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What is a clutch on a rear derailleur?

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What is a clutch on a rear derailleur?

Old 02-27-21, 01:59 PM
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What is a clutch on a rear derailleur?

i've noticed this function on new MTB rear derailleurs, (or should i say new to me)... what is this feature and how does it work?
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Old 02-27-21, 02:10 PM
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I have one on my Yeti mtb.

Helps keep the chain on (tension) when the trail gets super bumpy.

https://flowmountainbike.com/tests/s...ar-derailleur/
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Old 02-27-21, 02:29 PM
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Thank you, guys. Both for posing the question and providing the answer. I was wondering about that.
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Old 02-27-21, 03:56 PM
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Yeah, essential for 1x drivetrains.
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Old 02-27-21, 05:39 PM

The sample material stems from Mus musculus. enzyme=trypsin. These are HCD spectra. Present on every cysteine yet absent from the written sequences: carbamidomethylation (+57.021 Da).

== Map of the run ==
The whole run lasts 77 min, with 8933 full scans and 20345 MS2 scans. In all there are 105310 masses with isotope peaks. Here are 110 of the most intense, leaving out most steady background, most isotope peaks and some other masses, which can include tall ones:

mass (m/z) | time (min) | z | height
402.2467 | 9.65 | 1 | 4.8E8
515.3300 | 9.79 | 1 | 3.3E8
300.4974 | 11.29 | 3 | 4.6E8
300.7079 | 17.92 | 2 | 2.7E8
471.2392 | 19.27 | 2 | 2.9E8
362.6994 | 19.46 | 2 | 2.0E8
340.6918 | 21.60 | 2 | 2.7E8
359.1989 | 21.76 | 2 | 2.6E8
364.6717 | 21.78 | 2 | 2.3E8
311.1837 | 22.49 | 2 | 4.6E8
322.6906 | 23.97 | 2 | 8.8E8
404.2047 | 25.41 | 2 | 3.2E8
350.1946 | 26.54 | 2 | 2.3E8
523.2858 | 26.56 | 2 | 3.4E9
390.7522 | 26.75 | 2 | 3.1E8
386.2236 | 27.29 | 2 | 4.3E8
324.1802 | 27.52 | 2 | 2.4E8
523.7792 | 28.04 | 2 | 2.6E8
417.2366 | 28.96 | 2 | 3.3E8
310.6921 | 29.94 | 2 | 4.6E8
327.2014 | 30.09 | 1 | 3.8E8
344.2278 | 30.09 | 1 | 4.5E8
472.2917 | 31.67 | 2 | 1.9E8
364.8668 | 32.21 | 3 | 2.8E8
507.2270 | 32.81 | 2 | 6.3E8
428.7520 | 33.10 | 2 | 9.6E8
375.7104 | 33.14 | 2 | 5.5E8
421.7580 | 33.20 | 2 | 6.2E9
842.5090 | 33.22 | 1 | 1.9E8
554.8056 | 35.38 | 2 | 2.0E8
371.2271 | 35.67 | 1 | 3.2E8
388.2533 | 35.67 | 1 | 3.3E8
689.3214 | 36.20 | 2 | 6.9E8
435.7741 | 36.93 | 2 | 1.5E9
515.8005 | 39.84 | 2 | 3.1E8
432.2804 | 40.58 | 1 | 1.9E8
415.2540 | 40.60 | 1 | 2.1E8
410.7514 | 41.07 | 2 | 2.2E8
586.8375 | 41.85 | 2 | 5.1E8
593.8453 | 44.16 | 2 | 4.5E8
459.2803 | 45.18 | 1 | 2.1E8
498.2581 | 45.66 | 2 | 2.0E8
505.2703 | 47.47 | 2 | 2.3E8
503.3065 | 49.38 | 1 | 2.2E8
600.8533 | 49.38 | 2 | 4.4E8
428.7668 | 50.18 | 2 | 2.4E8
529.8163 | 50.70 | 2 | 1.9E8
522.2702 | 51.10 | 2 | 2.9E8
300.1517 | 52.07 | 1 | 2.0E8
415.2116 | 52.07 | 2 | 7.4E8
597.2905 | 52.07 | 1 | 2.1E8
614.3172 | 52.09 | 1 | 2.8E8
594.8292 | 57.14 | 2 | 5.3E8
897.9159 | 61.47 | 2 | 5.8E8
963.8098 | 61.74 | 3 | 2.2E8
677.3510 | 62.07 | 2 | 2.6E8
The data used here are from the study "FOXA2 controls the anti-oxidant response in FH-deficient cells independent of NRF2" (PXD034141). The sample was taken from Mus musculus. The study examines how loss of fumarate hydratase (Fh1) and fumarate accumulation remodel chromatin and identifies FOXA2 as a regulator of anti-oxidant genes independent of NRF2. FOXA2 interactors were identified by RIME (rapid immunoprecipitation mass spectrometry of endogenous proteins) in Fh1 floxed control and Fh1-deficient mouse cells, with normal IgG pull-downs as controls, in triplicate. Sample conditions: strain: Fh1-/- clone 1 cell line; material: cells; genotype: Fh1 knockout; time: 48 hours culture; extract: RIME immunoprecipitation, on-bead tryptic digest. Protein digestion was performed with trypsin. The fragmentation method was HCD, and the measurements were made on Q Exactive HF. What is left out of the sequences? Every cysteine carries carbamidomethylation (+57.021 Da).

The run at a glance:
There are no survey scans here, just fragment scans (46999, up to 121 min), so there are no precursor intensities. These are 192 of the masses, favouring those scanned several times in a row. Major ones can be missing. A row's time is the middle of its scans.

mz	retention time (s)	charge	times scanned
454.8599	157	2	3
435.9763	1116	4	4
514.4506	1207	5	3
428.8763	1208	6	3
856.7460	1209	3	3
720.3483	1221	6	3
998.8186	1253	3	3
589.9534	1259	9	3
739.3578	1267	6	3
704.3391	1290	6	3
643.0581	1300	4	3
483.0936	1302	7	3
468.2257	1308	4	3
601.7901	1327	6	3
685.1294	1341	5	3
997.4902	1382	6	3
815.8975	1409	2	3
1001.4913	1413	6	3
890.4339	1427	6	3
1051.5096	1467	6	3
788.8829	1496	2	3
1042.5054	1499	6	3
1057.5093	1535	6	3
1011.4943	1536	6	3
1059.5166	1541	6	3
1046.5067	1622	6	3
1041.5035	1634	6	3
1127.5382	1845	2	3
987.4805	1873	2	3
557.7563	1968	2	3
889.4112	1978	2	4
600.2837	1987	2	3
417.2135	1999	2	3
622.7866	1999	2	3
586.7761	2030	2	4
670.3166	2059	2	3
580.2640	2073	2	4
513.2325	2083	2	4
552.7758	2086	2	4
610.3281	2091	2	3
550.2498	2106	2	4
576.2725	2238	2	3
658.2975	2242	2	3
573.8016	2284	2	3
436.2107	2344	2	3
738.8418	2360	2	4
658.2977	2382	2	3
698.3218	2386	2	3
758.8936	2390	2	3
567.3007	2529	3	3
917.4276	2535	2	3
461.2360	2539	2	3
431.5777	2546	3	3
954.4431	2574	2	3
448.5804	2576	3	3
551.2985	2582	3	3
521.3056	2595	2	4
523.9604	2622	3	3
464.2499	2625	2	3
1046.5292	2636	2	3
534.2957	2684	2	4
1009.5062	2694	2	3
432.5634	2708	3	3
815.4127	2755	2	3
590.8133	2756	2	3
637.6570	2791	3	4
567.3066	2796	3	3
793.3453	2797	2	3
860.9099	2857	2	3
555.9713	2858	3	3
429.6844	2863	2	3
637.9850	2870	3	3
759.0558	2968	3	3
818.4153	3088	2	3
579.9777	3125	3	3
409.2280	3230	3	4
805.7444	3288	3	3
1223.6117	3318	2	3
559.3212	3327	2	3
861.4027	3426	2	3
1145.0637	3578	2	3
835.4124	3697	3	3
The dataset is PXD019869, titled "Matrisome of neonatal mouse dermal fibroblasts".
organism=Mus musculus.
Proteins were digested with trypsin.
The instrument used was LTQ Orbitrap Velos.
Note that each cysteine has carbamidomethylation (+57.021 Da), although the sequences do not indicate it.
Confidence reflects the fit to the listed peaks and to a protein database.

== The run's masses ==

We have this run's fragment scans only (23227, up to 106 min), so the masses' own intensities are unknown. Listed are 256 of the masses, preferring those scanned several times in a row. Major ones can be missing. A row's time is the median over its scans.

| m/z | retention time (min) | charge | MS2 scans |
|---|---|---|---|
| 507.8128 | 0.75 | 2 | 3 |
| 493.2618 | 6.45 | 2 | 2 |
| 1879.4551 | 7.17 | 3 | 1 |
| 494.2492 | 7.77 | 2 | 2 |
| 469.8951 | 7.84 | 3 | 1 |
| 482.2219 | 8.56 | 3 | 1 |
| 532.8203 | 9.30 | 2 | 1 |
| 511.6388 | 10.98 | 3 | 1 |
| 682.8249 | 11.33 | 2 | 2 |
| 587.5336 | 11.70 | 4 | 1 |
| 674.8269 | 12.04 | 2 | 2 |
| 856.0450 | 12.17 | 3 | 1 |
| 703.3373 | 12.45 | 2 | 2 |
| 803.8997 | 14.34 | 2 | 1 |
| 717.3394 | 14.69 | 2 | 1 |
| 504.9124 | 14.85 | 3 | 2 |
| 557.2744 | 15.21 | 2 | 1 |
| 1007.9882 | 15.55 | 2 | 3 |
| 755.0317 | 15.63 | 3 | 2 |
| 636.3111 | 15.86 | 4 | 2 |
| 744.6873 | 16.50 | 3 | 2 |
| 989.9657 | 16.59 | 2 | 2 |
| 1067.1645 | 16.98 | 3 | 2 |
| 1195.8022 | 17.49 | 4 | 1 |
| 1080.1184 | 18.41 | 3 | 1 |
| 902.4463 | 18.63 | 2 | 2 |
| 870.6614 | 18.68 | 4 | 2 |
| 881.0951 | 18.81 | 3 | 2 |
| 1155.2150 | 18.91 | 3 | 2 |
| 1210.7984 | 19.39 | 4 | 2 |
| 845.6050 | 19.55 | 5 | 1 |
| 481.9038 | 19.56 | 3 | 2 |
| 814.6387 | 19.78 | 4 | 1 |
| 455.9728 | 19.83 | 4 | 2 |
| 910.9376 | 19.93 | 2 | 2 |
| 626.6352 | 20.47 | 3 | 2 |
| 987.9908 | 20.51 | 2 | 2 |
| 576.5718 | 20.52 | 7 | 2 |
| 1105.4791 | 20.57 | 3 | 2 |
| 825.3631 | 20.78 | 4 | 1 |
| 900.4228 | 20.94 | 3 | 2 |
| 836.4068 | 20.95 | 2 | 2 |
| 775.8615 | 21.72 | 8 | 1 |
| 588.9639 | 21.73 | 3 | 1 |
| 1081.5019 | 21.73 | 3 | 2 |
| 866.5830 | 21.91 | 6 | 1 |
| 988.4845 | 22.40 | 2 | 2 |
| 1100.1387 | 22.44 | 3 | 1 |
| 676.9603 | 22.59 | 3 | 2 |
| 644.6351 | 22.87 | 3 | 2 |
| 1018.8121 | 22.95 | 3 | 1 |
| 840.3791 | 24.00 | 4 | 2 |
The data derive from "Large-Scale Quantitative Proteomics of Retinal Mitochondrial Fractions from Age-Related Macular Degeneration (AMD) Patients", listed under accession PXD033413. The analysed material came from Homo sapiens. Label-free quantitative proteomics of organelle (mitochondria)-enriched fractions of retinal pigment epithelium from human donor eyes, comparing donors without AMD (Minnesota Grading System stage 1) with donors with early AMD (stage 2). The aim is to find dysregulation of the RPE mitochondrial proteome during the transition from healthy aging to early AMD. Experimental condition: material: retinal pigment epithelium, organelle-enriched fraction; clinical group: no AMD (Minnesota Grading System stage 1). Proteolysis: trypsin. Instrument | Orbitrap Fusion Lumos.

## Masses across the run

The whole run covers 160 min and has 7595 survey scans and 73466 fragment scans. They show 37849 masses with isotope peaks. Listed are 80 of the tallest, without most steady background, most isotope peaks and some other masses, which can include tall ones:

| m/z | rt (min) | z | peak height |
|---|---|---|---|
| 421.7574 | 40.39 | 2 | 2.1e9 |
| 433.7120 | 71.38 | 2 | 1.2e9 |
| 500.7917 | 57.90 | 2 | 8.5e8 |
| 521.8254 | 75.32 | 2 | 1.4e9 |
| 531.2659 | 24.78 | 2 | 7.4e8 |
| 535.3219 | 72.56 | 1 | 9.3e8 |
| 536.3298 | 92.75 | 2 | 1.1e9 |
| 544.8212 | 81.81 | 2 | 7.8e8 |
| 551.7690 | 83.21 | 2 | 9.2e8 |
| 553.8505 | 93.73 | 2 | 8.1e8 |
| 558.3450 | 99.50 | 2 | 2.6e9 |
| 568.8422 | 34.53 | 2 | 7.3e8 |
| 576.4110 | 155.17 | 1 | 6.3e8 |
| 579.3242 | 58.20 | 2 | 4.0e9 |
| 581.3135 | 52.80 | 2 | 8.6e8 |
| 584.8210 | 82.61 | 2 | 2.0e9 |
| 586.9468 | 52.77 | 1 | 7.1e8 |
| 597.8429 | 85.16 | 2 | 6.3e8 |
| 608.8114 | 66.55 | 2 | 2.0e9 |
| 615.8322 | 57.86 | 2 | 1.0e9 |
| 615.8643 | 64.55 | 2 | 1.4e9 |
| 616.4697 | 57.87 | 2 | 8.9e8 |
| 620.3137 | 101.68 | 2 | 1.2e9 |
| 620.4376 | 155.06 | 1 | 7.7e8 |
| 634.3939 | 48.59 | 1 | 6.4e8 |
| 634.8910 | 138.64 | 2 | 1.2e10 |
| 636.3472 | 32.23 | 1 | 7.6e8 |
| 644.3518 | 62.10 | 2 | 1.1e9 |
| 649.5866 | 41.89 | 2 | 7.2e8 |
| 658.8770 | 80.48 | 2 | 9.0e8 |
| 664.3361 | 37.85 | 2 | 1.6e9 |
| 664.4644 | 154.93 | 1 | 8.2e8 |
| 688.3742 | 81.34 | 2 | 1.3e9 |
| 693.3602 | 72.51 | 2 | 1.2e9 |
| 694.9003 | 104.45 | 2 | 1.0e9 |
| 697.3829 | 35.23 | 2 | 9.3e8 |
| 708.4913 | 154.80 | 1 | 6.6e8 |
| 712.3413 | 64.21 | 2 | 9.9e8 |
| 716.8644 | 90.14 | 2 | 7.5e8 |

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Originally Posted by cocoabeachcrab View Post
i've noticed this function on new MTB rear derailleurs, (or should i say new to me)... what is this feature and how does it work?
With a typical unclutched rear derailleur, the pulley cage uses a simple sprung pivot to tension the chain. This is fine for smooth roads and stuff, but when you're riding on chunky surfaces or doing gnarly stuff, the chain can get bouncy. It is somewhat possible to counteract this by using a stronger spring in the derailleur's cage pivot, but this causes the lower run of the chain to be under more tension all the time, which has some undesirable effects: the derailleur won't shift as readily and lightly, and it increases drivetrain friction.

A clutched derailleur addresses this by modifying the mechanism used for the pivot. The spring still exists, but the pivot also includes a friction plate, similar to the mechanism used in a friction shifter. When the chain tries to bounce and force the derailleur's cage to swing forward and release chain, the friction plate resists that motion. But, there's an obvious problem with this: we don't want the friction plate to impede the derailleur's ability to wrap chain back up. So the friction plate is attached to a one-way clutch that causes it to "disengage" when the cage is wrapping up chain (rotating clockwise when viewed from the drive side). So the "clutched" derailleur behaves responsively like a traditional derailleur when wrapping up chain, but adds resistance against motions that let chain out chain, and it does all this without necessarily requiring constantly higher chain tension than a traditional derailleur.